Immune-Boosting Foods

Fresh ginger
‘Tis the season for sniffles. With holiday travel, numerous trips to the mall and family members coming in and out of town, is there a way to come through the holidays without catching a cold? Using healthy nutrition to prevent getting a cold or flu not only makes sense; it’s necessary to prevent chronic disease further down the road, according to Suneil Jain, NMD is a naturopathic physician and the founder/owner of North Scottsdale’s Rejuvena Health & Aesthetics. But, during the fall and winter months, it’s especially important to eat healthy. Why? Approximately 80 percent of our immune system resides within our gastrointestinal tract. So a healthy gut is crucial to have a healthy immune system and eating unprocessed, whole foods is the most crucial way to keep this system strong and robust.
Here are a few simple ways to boost the immune system through diet during flu season, according to Jain:
Avoid sugar. Sugar preoccupies the immune system by suppressing white blood cells. Too much sugar can also cause negative changes to the healthy flora within the gastrointestinal tract. This leads to the body being weakened and more vulnerable to the viruses that cause colds and flus.
Eat fermented vegetables. These veggies are rich in antioxidants and friendly bacteria, like Lactobacillus, that provide an incredibly powerful way to boost the immune system. While there are many fermented veggie recipes, cabbage is typically the base vegetable used but others like broccoli and carrots can be included also.
Drink green vegetable juice. Juicing is a great way to mega-concentrate vitamins, minerals and enzymes. This super beverage can pack a powerful punch depending on which veggies have been thrown into the drink and can be found loaded with vitamins A, C, E, K, magnesium, potassium, zinc, and B-vitamins. Vitamin A, C and E help boost white blood cells in the body that help kill infection. Commonly juiced veggies include: kale, watercress, bok choy, spinach, broccoli, kale, dandelion greens, parsley, cucumbers, beets, and carrots. Of course, eating them raw or in salads is also beneficial.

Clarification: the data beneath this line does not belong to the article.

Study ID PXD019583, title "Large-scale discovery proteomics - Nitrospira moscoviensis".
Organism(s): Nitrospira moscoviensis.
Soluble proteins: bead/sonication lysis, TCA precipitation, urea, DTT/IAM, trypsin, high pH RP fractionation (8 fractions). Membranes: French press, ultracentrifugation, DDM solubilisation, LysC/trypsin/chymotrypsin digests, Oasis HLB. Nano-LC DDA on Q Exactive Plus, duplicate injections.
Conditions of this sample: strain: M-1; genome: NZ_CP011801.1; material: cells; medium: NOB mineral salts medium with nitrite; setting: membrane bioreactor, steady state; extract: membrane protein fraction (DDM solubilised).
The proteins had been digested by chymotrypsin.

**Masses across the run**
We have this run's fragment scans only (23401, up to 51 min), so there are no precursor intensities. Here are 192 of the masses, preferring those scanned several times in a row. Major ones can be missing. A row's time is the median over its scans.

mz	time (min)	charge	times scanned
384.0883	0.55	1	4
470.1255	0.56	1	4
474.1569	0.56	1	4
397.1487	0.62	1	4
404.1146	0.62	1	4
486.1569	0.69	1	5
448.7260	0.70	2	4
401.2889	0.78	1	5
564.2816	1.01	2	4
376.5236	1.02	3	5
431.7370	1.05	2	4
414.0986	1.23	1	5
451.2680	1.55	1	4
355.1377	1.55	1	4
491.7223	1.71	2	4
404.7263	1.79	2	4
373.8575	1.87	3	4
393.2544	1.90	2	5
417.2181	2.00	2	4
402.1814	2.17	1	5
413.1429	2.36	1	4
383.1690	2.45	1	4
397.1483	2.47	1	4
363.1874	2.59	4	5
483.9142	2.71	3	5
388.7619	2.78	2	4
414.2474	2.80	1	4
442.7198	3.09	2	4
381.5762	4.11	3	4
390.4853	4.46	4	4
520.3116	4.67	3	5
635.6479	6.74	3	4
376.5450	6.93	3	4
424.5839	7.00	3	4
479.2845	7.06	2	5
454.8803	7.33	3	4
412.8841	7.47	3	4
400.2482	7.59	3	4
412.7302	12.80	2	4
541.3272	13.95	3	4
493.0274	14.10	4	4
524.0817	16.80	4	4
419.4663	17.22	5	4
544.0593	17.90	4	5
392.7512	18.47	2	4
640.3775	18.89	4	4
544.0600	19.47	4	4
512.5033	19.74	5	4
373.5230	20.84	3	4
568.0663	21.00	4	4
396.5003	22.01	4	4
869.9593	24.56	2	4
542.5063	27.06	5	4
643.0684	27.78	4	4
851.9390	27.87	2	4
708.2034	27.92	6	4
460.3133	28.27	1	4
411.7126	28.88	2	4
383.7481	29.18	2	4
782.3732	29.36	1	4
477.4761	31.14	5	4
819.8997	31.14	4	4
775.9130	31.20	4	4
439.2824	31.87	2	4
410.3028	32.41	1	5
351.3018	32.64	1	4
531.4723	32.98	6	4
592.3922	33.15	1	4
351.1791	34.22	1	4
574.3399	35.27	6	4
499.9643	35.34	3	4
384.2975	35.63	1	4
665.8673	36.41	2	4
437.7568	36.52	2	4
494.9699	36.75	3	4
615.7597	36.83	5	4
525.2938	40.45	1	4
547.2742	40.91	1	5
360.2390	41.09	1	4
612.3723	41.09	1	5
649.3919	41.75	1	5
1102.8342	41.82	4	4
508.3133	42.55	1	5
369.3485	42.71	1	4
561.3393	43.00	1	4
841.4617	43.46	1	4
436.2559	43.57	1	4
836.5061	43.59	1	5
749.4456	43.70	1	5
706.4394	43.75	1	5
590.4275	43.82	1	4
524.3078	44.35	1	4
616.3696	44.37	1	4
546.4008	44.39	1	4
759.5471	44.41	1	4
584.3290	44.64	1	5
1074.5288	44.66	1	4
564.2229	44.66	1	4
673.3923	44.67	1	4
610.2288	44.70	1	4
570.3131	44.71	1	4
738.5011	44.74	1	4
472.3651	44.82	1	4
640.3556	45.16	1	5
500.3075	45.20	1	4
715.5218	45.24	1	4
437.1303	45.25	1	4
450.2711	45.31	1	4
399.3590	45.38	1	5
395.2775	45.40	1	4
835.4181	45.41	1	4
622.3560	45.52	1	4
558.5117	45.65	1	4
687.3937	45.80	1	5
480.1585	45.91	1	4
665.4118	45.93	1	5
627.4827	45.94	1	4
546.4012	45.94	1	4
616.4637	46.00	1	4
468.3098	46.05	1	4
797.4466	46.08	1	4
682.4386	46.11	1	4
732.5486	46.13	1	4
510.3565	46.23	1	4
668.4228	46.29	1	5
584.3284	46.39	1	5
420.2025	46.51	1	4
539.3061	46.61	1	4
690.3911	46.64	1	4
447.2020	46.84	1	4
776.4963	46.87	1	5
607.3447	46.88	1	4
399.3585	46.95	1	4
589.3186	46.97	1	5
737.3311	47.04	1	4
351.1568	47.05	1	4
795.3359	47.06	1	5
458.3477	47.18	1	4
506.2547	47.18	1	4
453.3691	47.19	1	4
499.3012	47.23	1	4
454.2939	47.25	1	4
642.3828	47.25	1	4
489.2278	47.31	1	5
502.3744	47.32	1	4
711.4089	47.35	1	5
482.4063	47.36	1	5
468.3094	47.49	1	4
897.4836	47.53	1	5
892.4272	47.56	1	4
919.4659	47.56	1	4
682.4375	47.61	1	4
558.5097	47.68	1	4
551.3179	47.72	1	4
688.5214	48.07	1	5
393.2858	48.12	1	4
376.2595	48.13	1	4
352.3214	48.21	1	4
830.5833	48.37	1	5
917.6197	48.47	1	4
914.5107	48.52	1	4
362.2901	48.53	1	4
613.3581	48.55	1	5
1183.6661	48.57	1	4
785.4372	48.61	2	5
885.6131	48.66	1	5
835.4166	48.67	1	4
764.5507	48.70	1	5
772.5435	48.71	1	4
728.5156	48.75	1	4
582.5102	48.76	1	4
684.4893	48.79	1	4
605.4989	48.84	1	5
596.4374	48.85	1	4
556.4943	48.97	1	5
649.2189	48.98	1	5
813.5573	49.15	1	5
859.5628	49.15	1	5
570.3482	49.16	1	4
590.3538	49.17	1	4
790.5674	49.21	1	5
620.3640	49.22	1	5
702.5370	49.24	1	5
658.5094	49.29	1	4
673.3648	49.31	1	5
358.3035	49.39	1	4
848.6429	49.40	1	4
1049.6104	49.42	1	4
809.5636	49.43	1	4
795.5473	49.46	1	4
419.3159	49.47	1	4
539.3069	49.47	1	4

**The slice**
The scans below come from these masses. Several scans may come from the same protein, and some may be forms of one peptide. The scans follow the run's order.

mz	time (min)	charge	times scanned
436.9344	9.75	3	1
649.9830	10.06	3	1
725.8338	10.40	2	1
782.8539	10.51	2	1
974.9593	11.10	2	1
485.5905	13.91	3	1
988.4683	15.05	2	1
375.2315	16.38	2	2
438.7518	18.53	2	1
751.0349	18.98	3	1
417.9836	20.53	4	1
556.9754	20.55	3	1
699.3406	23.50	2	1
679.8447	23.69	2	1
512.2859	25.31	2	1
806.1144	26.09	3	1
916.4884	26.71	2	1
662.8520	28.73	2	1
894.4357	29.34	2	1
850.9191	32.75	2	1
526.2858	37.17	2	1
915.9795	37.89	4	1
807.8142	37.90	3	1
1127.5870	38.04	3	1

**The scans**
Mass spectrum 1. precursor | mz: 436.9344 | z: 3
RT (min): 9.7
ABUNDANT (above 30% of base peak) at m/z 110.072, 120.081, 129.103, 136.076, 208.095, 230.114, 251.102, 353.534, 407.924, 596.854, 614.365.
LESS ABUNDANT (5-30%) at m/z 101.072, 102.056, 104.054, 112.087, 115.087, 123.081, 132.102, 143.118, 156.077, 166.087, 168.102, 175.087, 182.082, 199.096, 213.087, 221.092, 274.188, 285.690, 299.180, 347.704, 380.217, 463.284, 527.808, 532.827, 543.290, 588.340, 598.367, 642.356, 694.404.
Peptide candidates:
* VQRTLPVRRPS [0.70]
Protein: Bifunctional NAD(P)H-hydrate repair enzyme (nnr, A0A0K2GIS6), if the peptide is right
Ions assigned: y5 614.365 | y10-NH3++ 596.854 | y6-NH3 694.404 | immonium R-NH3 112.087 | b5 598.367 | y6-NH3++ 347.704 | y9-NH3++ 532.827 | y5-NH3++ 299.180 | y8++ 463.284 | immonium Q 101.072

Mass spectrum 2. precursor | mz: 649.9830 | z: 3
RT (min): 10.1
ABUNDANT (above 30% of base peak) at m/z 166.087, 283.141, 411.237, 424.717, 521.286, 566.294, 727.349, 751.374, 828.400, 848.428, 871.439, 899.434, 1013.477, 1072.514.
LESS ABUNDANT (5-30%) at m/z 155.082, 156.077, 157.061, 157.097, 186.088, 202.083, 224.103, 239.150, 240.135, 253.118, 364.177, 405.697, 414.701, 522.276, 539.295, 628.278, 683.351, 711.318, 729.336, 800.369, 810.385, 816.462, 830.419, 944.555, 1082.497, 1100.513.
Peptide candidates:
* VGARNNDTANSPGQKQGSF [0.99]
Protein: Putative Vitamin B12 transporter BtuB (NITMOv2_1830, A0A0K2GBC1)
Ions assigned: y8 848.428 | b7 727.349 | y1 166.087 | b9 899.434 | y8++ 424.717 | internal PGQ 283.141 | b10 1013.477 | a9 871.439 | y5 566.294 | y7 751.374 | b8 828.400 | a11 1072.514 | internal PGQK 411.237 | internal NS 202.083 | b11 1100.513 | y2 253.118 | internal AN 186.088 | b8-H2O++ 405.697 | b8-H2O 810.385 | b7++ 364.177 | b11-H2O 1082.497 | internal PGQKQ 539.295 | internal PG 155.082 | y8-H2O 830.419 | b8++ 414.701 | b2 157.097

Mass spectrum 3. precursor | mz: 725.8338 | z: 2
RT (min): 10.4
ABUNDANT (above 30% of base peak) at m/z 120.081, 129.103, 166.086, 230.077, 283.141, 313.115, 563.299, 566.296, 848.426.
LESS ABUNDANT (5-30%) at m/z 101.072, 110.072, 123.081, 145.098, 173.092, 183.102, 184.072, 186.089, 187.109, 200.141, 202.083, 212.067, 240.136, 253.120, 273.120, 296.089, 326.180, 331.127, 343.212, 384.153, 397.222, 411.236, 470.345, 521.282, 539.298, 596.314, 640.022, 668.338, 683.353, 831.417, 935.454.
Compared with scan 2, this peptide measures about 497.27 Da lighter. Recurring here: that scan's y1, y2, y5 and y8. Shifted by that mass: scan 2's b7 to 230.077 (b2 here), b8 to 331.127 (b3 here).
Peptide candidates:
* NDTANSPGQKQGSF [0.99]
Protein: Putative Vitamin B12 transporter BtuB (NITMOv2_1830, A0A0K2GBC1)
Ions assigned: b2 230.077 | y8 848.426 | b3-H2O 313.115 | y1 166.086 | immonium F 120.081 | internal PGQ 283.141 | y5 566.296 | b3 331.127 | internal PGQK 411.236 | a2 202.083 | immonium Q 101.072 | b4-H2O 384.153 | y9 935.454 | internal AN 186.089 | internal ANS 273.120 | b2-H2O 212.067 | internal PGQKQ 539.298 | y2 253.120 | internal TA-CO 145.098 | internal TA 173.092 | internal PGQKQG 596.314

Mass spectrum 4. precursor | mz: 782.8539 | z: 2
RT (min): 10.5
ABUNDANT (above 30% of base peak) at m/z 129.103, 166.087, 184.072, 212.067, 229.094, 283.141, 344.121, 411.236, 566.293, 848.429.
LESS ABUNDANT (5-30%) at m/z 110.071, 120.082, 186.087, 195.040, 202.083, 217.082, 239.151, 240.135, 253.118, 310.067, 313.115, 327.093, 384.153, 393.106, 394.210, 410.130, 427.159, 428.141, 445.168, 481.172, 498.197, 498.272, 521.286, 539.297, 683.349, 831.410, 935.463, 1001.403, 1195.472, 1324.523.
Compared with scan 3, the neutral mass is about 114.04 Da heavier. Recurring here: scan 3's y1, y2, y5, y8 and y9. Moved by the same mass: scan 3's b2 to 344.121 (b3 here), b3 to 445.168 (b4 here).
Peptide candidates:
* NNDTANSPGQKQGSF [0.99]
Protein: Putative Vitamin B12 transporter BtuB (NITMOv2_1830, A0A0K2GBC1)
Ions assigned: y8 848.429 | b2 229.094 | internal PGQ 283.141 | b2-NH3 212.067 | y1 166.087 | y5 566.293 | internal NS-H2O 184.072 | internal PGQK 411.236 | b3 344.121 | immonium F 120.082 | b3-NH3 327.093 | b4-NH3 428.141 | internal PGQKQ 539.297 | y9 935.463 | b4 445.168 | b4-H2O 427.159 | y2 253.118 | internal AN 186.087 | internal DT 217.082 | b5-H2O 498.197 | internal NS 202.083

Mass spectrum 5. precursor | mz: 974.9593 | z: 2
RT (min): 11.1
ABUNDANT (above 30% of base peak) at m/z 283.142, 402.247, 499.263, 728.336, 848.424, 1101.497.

Add garlic and ginger to your foods for more than just flavor has both have antimicrobial, antiviral, and anti-inflammatory properties to them. Ginger is especially great for soothing sore throats and garlic helps with clearing sinuses. Ginger is also effective against removing mucous from the chest and reducing fevers. Keep in mind garlic has the most potent immunological activity immediately after cutting, crushing or grinding it.
Mushrooms. Reishi, maitake and shitake mushrooms are all rich in vitamin C, D, calcium and B-vitamins but most importantly are rich in compounds called beta-glucans. Beta-glucans enhances the body’s immune system by activating macrophages and natural killer cells to help fight infection. Beta-glucans are also being studied for their anti-cancer benefits.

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